Bentley says that the chemistry of love and emotions is similar to the chemistry of, say, chocolate. "Love stimulates certain hormones and neurotransmitters, especially dopamine, endorphins, oxytocin, and serotonin, the calming and stimulating 'feel goods' we get from carbs and other foods, like chocolate."
Burley advises: "If you find yourself frequently turning to food to meet your need for companionship, comfort, or love, then you might want to re-evaluate your circumstances and see how you can make some changes. Food can only do so much."
Of course, eating can also be the result or cause of positive emotions. "We use food to deal with our happy feelings too," says Meryl Hershey Beck, author of Stop Eating Your Heart Out: The 21 Day Program to to Free Yourself From Emotional Eating. "We use food to celebrate, to express love, to entertain."
But for many people, emotional eating can escalate to a life-threatening addiction and even cause obesity. "Everyone engages in emotional eating a little bit, but some of us cross a line where it takes over. For me, food was my drug of choice," says Beck, who describes how she used to carry chocolate with her at all times when she traveled just to feel safe and secure. "There's a connection to feeding yourself as a substitute for love, but food is not what you really need. A lot of people know it, but they do it anyway."
If you find yourself succumbing to emotional eating, there are steps you can take to help yourself overcome the addiction:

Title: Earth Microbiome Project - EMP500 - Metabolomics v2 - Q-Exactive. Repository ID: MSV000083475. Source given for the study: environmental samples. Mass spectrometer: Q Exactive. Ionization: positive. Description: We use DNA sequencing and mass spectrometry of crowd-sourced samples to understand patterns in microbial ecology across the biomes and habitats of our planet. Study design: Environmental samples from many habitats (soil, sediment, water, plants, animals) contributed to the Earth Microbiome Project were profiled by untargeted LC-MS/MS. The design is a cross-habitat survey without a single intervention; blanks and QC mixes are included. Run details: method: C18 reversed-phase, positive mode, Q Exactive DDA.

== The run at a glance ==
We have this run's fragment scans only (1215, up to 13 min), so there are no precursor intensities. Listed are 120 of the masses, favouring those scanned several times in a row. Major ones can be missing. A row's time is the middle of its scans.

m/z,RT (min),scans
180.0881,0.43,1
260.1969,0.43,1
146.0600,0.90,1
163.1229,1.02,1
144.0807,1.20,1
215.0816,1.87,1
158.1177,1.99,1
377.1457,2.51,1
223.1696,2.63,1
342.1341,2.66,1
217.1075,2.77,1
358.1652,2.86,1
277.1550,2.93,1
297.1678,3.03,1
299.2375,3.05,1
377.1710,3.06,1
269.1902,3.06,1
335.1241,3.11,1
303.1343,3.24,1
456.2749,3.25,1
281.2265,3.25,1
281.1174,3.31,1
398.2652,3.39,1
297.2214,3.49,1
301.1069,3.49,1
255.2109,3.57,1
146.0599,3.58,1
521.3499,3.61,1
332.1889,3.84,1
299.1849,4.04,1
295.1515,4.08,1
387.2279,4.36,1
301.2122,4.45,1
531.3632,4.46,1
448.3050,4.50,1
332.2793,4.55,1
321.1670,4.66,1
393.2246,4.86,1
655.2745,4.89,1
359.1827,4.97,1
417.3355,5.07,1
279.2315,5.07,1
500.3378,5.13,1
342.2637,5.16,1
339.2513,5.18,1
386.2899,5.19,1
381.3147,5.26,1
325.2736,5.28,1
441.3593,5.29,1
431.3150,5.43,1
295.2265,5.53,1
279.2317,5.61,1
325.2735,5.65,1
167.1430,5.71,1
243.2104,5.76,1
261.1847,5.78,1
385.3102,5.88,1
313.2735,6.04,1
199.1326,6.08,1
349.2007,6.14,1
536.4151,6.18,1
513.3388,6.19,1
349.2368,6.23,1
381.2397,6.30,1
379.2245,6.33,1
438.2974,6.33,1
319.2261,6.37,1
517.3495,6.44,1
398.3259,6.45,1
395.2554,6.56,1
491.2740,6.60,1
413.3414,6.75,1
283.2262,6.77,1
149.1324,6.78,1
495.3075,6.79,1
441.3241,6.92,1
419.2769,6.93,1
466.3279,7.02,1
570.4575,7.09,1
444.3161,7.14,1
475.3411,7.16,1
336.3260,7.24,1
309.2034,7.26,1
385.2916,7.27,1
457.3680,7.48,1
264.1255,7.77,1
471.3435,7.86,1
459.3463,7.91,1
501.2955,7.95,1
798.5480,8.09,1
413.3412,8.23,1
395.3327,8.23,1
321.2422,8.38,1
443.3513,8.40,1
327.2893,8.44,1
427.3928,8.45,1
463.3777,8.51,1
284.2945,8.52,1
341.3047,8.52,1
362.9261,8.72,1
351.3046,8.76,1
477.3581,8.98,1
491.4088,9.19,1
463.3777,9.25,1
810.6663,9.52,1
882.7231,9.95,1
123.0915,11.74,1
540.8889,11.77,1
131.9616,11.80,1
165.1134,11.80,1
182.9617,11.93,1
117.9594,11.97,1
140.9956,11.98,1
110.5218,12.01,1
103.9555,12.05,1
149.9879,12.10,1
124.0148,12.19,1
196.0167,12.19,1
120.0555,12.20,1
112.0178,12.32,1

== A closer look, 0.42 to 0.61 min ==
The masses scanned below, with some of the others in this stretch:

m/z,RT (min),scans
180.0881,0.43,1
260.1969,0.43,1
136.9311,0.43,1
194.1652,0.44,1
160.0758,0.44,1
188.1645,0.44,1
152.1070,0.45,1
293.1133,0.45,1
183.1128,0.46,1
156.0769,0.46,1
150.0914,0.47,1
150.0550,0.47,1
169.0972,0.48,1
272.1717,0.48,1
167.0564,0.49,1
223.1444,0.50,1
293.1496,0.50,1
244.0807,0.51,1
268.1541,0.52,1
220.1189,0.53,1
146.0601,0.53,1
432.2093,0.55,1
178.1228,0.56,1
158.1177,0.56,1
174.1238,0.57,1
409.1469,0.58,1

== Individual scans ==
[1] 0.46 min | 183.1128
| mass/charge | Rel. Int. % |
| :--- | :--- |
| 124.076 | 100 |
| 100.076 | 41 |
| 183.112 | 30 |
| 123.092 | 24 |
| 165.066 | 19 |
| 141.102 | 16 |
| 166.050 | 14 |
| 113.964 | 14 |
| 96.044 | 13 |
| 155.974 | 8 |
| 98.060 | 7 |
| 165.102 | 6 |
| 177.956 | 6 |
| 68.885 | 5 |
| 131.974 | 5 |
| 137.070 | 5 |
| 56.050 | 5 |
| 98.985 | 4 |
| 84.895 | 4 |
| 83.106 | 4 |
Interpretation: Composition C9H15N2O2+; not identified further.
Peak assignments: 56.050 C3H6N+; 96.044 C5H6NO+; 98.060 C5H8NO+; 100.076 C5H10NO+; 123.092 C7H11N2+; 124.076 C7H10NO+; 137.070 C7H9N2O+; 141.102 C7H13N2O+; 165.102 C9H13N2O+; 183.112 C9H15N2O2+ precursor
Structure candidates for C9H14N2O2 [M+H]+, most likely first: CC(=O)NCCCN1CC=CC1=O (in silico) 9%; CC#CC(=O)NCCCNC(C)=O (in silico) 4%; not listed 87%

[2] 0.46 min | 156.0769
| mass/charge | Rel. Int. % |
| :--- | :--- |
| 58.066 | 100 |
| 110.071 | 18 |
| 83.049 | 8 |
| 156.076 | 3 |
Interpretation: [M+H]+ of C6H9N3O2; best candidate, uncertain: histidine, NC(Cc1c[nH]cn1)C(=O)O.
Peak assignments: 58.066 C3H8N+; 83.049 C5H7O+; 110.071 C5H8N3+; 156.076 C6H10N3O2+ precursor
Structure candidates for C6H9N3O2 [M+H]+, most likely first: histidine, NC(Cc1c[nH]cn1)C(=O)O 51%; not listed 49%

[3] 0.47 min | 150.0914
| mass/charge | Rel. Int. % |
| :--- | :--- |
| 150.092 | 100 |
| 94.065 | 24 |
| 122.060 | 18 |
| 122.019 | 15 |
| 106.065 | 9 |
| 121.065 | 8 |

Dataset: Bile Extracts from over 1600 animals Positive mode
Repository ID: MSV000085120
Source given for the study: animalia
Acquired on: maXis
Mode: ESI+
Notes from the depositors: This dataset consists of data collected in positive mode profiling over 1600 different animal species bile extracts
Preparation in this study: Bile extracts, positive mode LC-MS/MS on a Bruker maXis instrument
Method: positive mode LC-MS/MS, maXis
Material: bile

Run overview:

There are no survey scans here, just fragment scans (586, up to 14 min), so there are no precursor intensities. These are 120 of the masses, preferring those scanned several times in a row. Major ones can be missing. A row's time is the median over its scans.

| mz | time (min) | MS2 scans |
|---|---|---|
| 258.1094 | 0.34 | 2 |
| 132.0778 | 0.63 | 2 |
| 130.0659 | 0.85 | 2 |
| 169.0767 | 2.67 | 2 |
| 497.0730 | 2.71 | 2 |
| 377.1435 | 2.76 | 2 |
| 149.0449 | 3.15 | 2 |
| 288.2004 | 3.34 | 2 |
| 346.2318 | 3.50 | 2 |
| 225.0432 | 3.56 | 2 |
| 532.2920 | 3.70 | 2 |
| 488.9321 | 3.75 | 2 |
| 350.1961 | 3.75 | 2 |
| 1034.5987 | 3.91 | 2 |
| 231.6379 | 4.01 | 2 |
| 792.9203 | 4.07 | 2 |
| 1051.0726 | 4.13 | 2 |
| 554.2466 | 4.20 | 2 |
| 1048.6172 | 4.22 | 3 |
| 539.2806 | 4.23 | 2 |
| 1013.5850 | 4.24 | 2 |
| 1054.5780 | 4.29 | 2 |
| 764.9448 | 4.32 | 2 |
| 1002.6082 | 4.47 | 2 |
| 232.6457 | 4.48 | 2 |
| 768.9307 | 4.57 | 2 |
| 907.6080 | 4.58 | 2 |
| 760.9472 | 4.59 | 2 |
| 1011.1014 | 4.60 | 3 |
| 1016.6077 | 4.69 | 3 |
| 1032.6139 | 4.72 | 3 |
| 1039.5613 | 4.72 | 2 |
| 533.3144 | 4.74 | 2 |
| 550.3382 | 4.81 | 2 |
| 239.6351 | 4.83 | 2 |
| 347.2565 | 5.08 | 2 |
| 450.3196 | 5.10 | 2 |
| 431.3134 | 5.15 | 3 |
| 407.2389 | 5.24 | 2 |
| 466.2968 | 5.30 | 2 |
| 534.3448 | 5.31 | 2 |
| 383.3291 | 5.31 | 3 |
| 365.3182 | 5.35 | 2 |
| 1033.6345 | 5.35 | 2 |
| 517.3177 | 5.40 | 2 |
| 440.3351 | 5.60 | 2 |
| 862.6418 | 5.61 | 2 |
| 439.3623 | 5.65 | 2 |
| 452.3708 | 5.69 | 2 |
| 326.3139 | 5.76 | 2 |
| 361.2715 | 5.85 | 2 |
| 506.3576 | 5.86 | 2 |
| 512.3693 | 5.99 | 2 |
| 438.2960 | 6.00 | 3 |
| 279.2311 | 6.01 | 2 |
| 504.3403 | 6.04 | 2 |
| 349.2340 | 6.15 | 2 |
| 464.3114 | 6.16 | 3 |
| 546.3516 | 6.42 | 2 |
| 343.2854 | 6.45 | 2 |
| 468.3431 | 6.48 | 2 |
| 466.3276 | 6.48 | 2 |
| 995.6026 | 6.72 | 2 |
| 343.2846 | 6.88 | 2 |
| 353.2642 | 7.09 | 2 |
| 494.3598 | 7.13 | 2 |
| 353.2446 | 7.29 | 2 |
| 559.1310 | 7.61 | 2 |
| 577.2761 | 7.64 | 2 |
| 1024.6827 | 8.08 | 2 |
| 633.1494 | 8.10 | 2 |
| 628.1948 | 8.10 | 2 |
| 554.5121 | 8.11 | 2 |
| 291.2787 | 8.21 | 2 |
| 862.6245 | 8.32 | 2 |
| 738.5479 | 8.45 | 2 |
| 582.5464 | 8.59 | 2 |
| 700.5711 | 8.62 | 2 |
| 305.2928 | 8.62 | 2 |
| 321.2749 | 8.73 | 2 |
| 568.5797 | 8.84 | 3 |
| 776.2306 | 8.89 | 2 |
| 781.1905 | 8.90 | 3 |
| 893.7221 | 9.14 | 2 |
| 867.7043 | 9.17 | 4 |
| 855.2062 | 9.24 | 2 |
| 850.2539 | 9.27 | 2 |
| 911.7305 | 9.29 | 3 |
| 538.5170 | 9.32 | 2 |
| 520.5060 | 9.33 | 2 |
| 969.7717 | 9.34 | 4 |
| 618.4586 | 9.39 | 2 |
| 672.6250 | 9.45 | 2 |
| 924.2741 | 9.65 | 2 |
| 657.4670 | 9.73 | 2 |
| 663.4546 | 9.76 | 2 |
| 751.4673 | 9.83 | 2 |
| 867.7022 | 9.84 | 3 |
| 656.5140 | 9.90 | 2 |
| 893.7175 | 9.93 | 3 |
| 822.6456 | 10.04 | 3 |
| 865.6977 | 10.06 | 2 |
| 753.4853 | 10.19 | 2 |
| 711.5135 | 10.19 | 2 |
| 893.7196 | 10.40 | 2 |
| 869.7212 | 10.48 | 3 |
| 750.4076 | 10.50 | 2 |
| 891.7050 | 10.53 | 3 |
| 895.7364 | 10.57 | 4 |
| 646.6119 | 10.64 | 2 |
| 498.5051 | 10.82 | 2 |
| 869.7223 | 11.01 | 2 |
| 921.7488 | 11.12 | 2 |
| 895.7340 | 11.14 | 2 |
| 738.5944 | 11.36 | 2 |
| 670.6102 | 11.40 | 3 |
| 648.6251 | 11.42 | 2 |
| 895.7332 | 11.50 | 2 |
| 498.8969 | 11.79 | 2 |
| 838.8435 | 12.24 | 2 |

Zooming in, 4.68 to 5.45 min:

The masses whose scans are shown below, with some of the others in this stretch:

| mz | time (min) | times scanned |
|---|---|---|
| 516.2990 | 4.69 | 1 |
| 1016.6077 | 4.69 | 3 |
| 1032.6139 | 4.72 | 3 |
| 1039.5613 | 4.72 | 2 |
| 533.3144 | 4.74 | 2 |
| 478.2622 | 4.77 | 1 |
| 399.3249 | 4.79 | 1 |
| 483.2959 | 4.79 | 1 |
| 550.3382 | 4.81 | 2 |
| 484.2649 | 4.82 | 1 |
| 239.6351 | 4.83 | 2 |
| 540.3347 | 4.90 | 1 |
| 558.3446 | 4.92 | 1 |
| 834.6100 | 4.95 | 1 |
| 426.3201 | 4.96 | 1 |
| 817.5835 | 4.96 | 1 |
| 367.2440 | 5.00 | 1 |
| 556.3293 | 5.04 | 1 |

1) Be aware of why you're eating. Experts agree that the first step to combating emotional eating is to become aware that you are eating from a place of emotional hunger, not physical hunger. "It's important to try and remain objective about your motives when you're reaching for food," says Burley. "Is your physical body hungry and in need of sustenance? Or are you feeling bored, lonely, sad or disappointed?" Bentley says that becoming conscious and discerning whether your "feelings" are physical or emotional can help you stave off the beast.
2) Ask yourself why you're doing it. Once you become aware that you're engaging in emotional eating, try to identify your emotions. Abend recommends spending time with these uncomfortable feelings and letting yourself really feel them. "Recognize the feeling," says Abend. "Be able to say, 'I am lonely' or 'I am bored.' Spend some time with that feeling; don't run away from it and rush off into action in the kitchen." Most importantly, if you have trouble clarifying what in your life is really bothering you or driving you to find comfort in food, don't be afraid to seek counseling.